Other intangibles added to the entertainment factor. Once again, Duggan?s offense was minimal but always believable. His punches are still great. The crowd heat for the match was insane and you have to give Duggan credit for giving them someone they can rally behind. He was the perfect babyface. Like the former match, Duggan thrives off of the crowd and musters up enough spirit to fight back after being beat most of the match.


DiBiase once again gave a classic performance and deserves major props for his bumps and selling. DiBiase also deserves props for the more subtle acts that would usually go unnoticed. He knows exactly when to cheat, when to stooge it up, when to attack like a starving coyote. His decisions to use the powder, to headbutt, to climb the pole, to miss his opportunities, were all done at the perfect time. People can?t cheer for Duggan if they don?t want to boo DiBiase. If Duggan was the perfect face, DiBiase was, once again, the perfect heel.


Finally, after boasting how good Duggan?s punches are, the match ended on the perfect note? with a punch. Seriously, in the two matches I have reviewed, the punch is Duggan?s calling card and when he laid DiBiase out (on a great back bump by Ted), it was the perfect end. So, props to these guys for giving a flamboyant match the gravity it needed to be taken seriously. I believed these guys really hated each other and that the only way to settle their differences was through a loser-leaves-town. No DQ, coal miner?s glove, tuxedo, cage match. Sound absurd? Not when the participants are Duggan and DiBiase.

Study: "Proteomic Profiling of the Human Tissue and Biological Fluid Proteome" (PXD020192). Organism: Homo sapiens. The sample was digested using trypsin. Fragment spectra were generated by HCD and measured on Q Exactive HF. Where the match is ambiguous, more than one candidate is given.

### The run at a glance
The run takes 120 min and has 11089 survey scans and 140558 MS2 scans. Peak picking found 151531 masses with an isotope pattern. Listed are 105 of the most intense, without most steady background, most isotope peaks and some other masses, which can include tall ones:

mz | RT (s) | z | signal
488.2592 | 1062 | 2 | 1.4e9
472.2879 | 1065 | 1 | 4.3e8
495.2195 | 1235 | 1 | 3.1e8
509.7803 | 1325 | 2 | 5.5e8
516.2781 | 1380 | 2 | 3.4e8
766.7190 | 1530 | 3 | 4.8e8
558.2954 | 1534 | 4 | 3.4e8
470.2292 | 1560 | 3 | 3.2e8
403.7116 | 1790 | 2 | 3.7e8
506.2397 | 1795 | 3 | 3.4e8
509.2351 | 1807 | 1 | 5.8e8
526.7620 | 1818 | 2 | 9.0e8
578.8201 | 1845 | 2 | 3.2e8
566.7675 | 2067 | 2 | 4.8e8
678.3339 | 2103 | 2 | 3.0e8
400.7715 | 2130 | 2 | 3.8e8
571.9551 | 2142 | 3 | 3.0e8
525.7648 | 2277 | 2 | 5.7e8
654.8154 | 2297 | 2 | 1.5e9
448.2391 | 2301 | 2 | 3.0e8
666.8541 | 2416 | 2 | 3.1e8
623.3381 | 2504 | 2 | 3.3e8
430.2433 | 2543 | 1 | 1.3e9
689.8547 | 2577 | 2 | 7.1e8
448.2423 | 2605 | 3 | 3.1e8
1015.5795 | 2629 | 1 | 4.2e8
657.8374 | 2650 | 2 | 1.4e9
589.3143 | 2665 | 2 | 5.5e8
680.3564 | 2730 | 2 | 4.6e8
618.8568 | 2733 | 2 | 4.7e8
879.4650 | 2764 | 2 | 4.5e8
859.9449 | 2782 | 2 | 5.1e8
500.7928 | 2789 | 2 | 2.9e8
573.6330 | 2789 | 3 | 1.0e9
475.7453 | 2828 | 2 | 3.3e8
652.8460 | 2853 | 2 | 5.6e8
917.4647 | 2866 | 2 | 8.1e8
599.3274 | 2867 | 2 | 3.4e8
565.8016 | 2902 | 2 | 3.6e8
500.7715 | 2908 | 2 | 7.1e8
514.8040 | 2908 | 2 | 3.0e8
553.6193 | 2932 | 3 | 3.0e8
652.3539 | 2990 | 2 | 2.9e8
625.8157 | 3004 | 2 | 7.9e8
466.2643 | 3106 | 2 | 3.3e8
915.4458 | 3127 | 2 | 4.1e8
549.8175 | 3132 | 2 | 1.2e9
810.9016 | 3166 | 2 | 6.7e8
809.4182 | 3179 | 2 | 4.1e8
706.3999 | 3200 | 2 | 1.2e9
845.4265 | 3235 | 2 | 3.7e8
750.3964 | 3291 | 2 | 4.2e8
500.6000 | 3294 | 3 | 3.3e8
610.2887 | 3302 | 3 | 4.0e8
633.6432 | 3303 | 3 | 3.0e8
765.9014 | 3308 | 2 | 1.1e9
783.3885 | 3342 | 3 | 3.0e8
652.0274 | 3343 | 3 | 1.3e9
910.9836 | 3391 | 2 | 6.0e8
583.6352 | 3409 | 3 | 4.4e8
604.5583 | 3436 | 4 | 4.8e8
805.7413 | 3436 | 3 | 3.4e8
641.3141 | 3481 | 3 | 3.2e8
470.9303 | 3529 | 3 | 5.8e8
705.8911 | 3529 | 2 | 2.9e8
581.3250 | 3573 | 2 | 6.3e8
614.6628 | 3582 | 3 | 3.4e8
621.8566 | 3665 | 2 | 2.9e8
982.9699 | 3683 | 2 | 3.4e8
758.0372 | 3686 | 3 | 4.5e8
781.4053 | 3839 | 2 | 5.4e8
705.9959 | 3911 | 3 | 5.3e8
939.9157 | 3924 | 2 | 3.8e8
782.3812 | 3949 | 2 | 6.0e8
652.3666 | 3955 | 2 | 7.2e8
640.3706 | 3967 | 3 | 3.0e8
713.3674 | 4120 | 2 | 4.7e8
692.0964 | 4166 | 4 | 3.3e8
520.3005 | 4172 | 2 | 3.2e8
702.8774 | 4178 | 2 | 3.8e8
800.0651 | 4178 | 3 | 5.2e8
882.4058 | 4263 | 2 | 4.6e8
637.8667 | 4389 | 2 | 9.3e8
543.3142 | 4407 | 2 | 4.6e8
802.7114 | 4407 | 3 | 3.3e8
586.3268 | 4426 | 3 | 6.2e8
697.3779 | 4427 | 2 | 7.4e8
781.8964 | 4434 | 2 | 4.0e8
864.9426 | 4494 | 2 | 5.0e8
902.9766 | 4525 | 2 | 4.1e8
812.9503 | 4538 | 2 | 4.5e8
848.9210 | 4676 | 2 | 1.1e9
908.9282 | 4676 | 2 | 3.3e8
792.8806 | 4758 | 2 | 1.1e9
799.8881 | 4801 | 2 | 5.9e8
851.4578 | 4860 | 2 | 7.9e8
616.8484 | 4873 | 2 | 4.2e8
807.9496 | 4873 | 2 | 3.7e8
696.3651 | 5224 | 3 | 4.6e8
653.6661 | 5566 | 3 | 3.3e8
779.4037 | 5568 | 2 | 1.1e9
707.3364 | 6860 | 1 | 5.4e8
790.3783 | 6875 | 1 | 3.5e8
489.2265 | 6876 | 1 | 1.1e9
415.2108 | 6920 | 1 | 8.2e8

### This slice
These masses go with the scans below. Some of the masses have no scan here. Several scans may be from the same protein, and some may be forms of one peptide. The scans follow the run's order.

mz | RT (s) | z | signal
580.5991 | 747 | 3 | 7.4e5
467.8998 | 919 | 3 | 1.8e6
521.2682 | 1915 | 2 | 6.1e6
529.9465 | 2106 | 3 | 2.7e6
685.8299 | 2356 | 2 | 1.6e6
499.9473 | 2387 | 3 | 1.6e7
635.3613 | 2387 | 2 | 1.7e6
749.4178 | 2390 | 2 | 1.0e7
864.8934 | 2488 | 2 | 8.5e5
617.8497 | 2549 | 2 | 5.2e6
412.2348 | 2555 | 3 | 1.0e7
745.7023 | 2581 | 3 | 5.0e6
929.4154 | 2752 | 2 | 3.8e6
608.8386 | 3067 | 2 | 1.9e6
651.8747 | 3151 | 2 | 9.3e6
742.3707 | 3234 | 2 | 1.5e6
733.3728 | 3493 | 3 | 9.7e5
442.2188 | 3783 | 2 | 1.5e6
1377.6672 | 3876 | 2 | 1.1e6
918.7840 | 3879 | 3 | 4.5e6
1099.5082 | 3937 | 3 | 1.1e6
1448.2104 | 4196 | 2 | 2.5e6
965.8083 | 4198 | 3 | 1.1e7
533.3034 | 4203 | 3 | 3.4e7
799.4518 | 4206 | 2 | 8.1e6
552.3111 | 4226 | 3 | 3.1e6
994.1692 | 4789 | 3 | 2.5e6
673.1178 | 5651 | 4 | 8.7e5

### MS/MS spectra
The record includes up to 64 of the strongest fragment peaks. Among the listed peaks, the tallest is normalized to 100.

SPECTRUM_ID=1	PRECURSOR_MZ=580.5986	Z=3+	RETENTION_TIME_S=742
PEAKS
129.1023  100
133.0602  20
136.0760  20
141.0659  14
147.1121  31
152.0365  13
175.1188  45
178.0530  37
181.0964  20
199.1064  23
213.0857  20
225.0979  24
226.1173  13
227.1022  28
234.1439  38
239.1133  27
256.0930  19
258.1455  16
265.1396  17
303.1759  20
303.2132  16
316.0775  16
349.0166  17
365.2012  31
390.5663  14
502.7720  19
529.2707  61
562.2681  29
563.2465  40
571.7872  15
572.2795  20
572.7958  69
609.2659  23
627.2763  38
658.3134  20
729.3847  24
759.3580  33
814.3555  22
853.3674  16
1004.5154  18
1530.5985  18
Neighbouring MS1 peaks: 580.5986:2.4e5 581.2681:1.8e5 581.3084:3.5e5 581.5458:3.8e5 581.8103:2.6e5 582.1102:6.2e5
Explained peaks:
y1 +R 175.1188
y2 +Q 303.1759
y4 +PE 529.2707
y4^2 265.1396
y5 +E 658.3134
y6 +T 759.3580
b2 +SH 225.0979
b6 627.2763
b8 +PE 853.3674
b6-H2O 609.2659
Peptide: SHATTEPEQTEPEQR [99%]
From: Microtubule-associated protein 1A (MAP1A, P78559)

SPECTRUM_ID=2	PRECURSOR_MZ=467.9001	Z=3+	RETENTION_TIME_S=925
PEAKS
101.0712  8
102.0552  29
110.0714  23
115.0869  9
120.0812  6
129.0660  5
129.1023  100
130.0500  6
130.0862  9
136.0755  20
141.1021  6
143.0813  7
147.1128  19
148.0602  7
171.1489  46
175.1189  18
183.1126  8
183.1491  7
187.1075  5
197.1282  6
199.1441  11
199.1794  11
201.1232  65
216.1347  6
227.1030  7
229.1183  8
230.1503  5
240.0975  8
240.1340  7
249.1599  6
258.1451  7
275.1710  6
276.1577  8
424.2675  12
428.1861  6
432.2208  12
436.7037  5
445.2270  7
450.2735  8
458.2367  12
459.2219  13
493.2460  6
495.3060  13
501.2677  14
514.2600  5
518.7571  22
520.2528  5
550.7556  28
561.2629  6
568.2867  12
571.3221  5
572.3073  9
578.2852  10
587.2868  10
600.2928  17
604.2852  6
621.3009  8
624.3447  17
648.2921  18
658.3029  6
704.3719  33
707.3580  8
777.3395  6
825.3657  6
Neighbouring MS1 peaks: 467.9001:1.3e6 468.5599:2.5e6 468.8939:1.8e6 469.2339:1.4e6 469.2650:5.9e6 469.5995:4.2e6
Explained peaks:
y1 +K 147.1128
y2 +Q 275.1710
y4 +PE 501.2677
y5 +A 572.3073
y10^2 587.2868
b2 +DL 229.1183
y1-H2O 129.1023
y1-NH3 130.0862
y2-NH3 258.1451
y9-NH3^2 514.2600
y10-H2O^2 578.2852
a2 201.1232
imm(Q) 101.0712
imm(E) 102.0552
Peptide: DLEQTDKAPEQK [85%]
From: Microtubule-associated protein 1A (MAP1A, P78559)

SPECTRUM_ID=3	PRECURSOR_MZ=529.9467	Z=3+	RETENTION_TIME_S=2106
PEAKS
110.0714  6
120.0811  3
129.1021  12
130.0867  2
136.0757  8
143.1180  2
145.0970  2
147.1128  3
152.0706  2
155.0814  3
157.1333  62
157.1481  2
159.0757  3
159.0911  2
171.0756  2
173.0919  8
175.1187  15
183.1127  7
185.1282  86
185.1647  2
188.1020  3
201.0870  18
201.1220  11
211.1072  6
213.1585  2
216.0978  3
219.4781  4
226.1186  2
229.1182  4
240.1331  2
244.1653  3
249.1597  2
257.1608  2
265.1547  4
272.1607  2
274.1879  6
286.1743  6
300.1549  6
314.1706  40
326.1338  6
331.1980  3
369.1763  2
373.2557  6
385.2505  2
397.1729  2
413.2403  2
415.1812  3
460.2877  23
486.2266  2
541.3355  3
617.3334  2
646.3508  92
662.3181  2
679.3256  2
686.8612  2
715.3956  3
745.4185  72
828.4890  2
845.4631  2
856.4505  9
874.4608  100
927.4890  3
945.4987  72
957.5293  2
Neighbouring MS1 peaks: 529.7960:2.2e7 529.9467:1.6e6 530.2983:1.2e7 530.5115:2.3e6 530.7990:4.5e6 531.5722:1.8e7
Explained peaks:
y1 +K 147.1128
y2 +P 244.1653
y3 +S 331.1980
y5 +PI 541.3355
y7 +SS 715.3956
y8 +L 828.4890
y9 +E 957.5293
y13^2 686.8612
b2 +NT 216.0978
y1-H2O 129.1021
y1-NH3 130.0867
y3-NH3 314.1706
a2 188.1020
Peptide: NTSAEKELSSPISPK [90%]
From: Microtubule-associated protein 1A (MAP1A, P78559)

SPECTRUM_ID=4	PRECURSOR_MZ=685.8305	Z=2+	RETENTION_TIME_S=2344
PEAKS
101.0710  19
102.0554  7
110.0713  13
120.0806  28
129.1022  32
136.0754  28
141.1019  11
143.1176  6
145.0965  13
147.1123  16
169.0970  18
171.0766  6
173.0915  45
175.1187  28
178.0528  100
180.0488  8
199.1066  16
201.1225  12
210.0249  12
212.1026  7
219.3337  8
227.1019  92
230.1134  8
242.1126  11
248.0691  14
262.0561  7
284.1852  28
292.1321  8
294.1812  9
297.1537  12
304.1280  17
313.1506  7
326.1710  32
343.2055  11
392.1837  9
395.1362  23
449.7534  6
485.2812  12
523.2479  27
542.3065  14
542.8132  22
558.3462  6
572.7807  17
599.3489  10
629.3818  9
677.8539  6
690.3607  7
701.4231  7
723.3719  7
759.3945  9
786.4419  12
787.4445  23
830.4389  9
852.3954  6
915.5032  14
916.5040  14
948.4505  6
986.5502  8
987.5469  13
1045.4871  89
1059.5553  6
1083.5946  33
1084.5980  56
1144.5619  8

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Great write-up! I'm so glad you're digging this stuff. I can't wait to dive into all of it myself. Do you agree with me now when I said the perfect American wrestling promotion would have a Mid-South booking style and an All Japan wrestling style? I think Mid South was so much better than any other territory in its time period -- better than the WWF because of the match quality and the emphasis on logic and credibility; better than the NWA because the heels actually got their comeuppance when it was time for the faces to go over; better than the AWA because they actually tried to make people care about the wrestlers as people. The only flaw they really had was Watts' tendency to always push big guys, but *everyone* was expected to work hard out there, so you had guys like Kamala and Dusty Rhodes having good matches on his shows because he wouldn't settle for less ... and if there was demand for a small guy to be pushed, be it Ricky Morton or Eddie Gilbert, he at least ran with it. So yeah, I love Mid South. It's the standard I compare all other wrestling to, at least in terms of how a company should be run.